Drew Davidson's Blog
June 10, 2007 – A lesson in directness
I'm not self-conscious about my body. It hasn't always been that way but in recent years I've learned to love and embrace it – imperfections and all.
In Rwanda, people embrace my imperfections too – and love to talk about them. For a supposedly indirect culture, this is something I've found to be a little strange. I've watched long conversations take place between a waiter and a patron just to have a bottle of Fanta opened. So, why is it that everyone is so quick to talk about my "Rwandan hips."
I understand the fascination. No one is used to seeing a muzungu with a booty. Like I said, I love it. I embrace it. I don't need a group of people standing around me, pointing and talking about it.
On the plus side, people seem to like my figure. But, it has made me become more conscious of it and how it compares to the models I'm used to seeing in magazines back home. I even find myself asking the question that makes every man cringe, "Does my butt look big in this?"
But, that was the first few times I received comments. Since then, I've been thinking, rather than worrying, maybe this directness is good for my self-esteem. By not mentioning body type like we do in Canada, we begin wondering what everyone else thinks. We compare ourselves to others in our minds and wonder if friends are telling the truth when they say, "Oh no, you look great."
Here, the mystery is gone.
Does my butt look big? Yes it does and no one is afraid to tell me. The mystery is solved. I have my answer. The worrying is over.
I can go back to loving my body.
June 6, 2007 – International Day of the African Child
Anyone who knows me well will be shocked to hear this – I’m absolutely in love with these kids.
Everyday on my walk home for lunch I cross paths with a school group. Before I know it I have countless little hands wrapped around my legs and I’m listening to a chorus of bonjours.
At home, this might have made me cringe (I’m not really that into kids). But these kids are different. They have constant grins on their faces and they get such amusement out of kicking around a ball made out of banana leaves. And, they are incredibly imaginative, probably because their lives are untouched by video games, television and expensive toys.
Today, I pitched a mini-doc today to Internews (the NGO where I’m doing my internship) about the children and their toys. They jumped on it and told me one more thing – today is the International Day of the African Child.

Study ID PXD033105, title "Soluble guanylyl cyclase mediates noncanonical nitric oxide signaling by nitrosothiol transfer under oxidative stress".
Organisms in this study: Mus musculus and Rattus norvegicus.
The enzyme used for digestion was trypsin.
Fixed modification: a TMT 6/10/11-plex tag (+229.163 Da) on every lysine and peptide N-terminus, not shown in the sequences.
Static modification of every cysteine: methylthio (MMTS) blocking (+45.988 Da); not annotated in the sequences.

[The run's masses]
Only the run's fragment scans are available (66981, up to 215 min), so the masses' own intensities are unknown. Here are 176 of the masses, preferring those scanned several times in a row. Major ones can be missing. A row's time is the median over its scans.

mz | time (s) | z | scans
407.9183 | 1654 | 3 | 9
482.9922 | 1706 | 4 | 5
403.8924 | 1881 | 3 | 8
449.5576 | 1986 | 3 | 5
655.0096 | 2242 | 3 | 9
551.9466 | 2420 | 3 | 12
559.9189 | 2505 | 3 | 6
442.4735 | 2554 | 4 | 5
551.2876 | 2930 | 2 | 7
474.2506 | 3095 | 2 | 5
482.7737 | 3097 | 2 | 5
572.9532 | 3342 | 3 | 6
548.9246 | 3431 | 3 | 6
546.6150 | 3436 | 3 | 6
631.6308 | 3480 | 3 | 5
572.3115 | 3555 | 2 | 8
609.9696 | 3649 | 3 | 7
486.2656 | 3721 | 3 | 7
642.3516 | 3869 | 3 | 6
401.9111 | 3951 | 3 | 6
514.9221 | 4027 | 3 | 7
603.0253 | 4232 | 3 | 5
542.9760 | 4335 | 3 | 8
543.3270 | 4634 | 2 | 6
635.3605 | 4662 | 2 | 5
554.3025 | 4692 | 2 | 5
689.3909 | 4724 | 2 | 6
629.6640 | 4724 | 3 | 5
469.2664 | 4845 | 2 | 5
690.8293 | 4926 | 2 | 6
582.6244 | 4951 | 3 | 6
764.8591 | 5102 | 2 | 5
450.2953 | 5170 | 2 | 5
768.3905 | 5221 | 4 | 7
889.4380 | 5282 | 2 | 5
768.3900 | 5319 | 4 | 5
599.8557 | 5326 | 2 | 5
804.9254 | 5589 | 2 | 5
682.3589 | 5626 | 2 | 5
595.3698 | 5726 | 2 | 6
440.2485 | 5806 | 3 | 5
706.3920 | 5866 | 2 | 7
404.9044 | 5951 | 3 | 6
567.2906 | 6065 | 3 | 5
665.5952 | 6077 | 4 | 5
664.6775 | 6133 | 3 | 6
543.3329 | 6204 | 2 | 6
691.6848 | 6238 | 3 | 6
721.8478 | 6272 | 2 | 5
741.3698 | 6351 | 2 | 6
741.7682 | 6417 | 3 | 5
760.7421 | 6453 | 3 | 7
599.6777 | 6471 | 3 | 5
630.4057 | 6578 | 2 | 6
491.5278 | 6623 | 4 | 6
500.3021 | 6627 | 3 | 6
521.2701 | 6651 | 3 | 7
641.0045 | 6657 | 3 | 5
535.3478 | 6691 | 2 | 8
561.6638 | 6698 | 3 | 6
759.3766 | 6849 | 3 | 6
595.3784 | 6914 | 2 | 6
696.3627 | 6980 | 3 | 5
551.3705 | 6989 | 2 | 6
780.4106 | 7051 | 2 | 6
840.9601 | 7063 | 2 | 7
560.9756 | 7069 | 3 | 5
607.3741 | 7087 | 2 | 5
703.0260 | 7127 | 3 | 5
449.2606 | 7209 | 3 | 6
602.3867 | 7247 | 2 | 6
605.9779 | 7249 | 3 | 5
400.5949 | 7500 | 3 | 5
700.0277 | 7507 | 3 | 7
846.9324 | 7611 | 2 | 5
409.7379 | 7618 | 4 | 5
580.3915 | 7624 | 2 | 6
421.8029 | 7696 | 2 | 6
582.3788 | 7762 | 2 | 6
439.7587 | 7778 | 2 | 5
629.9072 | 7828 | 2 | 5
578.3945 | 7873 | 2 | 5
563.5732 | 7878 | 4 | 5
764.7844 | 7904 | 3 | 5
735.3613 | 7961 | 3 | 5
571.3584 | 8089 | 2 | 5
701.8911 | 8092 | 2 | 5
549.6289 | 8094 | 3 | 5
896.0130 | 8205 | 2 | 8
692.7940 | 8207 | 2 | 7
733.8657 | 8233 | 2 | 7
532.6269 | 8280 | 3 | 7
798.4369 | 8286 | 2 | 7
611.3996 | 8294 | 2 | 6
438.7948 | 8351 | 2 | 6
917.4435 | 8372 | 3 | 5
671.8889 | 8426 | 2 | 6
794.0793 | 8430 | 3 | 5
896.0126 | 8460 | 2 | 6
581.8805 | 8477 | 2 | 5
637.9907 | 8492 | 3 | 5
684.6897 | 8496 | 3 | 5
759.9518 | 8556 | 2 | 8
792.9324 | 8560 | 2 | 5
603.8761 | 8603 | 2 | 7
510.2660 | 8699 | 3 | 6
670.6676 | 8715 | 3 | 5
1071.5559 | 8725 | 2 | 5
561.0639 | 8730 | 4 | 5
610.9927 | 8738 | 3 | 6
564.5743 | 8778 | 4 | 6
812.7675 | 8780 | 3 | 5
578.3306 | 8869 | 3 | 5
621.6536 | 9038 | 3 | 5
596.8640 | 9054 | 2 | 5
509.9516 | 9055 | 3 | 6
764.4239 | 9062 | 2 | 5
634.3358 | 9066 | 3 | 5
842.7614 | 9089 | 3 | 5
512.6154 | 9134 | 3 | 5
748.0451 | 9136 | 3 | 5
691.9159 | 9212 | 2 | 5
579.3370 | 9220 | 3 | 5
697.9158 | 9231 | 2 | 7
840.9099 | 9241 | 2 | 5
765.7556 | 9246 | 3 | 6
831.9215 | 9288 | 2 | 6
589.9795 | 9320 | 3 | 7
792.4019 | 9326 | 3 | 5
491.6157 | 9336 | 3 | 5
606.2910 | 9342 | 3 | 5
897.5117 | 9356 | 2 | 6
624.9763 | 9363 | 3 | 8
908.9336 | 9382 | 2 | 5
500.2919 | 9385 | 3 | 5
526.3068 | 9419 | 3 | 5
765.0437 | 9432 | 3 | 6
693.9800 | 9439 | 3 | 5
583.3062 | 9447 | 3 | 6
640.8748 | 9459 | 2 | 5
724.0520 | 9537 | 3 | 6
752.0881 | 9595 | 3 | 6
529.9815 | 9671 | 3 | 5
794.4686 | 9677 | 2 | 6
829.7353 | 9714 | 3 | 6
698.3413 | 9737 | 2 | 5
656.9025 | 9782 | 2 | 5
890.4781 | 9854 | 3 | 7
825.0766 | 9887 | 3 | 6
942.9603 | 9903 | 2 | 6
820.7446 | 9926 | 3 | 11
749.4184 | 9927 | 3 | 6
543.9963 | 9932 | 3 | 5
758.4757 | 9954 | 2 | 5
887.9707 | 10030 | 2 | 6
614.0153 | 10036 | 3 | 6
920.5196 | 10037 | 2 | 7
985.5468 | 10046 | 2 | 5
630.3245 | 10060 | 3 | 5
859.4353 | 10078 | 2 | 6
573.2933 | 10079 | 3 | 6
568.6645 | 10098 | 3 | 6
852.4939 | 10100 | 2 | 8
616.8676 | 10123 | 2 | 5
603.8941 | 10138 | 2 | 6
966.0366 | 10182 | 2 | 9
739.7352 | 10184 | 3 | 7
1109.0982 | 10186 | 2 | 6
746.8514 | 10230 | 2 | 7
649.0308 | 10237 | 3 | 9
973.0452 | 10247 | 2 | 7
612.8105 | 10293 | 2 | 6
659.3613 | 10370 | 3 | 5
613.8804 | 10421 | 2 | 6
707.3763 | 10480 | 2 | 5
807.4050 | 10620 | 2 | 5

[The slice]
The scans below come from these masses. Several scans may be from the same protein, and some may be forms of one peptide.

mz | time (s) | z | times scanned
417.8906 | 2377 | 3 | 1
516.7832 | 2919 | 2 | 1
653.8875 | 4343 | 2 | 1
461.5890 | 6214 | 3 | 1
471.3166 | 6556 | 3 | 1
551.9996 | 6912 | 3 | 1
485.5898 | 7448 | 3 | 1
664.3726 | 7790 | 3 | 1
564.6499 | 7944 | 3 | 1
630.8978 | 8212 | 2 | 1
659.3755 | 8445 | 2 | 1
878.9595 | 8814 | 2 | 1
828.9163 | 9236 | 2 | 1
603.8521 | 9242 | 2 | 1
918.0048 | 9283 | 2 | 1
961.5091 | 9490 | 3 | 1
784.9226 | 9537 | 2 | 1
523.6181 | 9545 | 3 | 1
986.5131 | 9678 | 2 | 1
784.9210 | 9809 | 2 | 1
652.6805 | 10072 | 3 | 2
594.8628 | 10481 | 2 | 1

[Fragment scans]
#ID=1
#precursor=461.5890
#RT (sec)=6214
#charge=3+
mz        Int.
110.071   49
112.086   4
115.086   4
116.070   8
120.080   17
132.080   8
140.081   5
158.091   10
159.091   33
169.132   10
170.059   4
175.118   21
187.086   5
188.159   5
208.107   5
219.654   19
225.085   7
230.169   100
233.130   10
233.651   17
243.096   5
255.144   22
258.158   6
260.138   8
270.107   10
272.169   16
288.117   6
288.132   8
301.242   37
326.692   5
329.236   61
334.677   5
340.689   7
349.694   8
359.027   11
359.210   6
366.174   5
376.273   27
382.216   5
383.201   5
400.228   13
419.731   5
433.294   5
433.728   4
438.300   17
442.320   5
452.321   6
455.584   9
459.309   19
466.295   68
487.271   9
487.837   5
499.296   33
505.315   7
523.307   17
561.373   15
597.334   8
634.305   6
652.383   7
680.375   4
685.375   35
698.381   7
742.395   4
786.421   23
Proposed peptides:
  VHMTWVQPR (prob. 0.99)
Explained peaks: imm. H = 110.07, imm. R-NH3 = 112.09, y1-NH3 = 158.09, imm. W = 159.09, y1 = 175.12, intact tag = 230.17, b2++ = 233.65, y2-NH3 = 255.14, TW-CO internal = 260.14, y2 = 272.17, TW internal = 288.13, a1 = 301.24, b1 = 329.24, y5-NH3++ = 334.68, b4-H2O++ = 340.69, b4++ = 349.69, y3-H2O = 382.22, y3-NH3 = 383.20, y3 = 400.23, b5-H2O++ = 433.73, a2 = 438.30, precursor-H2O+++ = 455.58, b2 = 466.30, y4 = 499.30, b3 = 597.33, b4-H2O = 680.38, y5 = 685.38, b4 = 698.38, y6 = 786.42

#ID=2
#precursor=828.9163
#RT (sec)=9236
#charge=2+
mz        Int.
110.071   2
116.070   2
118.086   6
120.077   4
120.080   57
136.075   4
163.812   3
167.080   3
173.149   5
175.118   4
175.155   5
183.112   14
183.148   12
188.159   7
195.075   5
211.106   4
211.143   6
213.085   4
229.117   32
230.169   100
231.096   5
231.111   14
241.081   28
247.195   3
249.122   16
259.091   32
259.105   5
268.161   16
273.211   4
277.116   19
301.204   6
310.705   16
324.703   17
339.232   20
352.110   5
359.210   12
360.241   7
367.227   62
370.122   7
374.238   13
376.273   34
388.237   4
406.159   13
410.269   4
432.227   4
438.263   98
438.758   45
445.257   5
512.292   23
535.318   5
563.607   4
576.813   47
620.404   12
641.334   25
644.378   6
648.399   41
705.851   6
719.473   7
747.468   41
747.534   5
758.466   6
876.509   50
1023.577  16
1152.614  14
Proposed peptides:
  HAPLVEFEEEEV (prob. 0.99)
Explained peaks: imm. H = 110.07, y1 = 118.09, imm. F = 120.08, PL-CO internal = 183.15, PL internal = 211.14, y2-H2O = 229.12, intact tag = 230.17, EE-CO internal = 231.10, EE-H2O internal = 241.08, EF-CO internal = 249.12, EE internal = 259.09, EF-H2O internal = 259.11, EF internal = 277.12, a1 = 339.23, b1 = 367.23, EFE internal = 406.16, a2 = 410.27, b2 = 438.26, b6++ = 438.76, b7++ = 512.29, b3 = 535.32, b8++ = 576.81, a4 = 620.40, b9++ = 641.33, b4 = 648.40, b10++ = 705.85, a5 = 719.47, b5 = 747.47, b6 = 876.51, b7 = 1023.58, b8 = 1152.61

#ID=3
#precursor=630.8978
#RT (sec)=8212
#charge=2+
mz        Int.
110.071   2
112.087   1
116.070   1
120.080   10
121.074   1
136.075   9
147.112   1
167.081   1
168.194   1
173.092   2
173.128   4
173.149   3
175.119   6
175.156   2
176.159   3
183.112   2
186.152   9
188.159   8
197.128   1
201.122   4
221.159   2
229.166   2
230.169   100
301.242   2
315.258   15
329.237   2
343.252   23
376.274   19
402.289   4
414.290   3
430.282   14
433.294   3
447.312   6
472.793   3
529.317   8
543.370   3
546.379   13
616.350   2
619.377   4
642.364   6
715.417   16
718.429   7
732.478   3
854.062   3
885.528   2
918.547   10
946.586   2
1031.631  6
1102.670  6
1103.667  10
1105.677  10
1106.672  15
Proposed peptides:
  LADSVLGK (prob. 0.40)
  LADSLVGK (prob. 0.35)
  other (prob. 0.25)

I guess doing this must be fate.
June 3, 2007 – Feeling like a kid again
It’s amazing how some things trigger a reaction. It’s especially amazing when my reaction is a lot like a 5-year-old on a trip to the zoo. That’s exactly what happened to me yesterday when I pointed and screamed, “Monkey! Monkey!” out the car window.
Our day started at 5 a.m. when Kate, David and I made the trek up to the other house to get in to the two waited 4x4 SUVs. A two-hour drive on the wrong side of the road later and we arrived at Akegara National Park. It may have been early but well worth it to see Africa from the pages of national geographic.
Our first stop was the giraffe area where we saw a number of the amazing creatures eat leaves while a herd of zebras galloped around them. We also saw hippos float lazily in the lake and antelopes run through the tall grass. And, as I mentioned, I saw a baboon.
The seven hour drive through the park took past the palm-lined lake and to the top of the park’s highest hill. There, we got a beautiful view of the blue waters, green palms and the hills of Tanzania. Our car also got to see where the dust kicked up by the car in front of us went – all over us.
One thing to be certain, the roads are pretty much the same as Kigali. I have a couple of large bumps on my head from the road.
June 2, 2007 – Nice day for a white wedding
A week in and so far Rwanda has been treating me well. The scenery is breathtaking, the food is delicious, and most of all, the people are incredibly hospitable. Today is experienced this hospitality first-hand when I attended a Rwandan wedding ceremony.
The bride is the cousin of Melodie’s coworker. Melodie invited me along as her guest.
One week earlier, I attended a friend’s wedding in Canada. But while the weddings were similar in name (traditional, church weddings that is), this was unlike anything I’ve ever seen.
The bride and groom sat under a decorated awning on a stage before a large crowd. The hall was set up much like a concert with rows of chairs easily seating about 200 guests. As we arrived, a group of traditional Rwandese dancers performed for the audience. We took our seats to listen to the traditional music that filled the packed hall and watched the elegantly-dressed women dance in perfect unison.
The reception involved many traditions beyond cutting the cake and throwing the bouquet. At one point, the wedding party passed around a jug of beer that was eventually given to the parents of the bridge and groom. When they did cut the cake, the bride and her bridesmaids then served pieces to the crowd so she could practice what it would be like to serve her family.
While I sat in awe of beautiful dancing and music, I suddenly realized I was attracting some attention of my own. All of a sudden, I felt a small tug on my hair followed by a question I’ve been getting used to lately.
“How old is your hair?”
“One year,” I said, a little embarrassed it’s been that long since my last cut. Then, anticipating the next question, “You can go ahead and touch it if you want.”
Sure enough, with in seconds, five or six hands were rubbing my head.
Some time later, the wedding party and guests ushered out of the hall and we decided to make our way back home.
We asked if that was the end.
“No, they are headed to another hall for dancing.”
I guess some traditions are universal.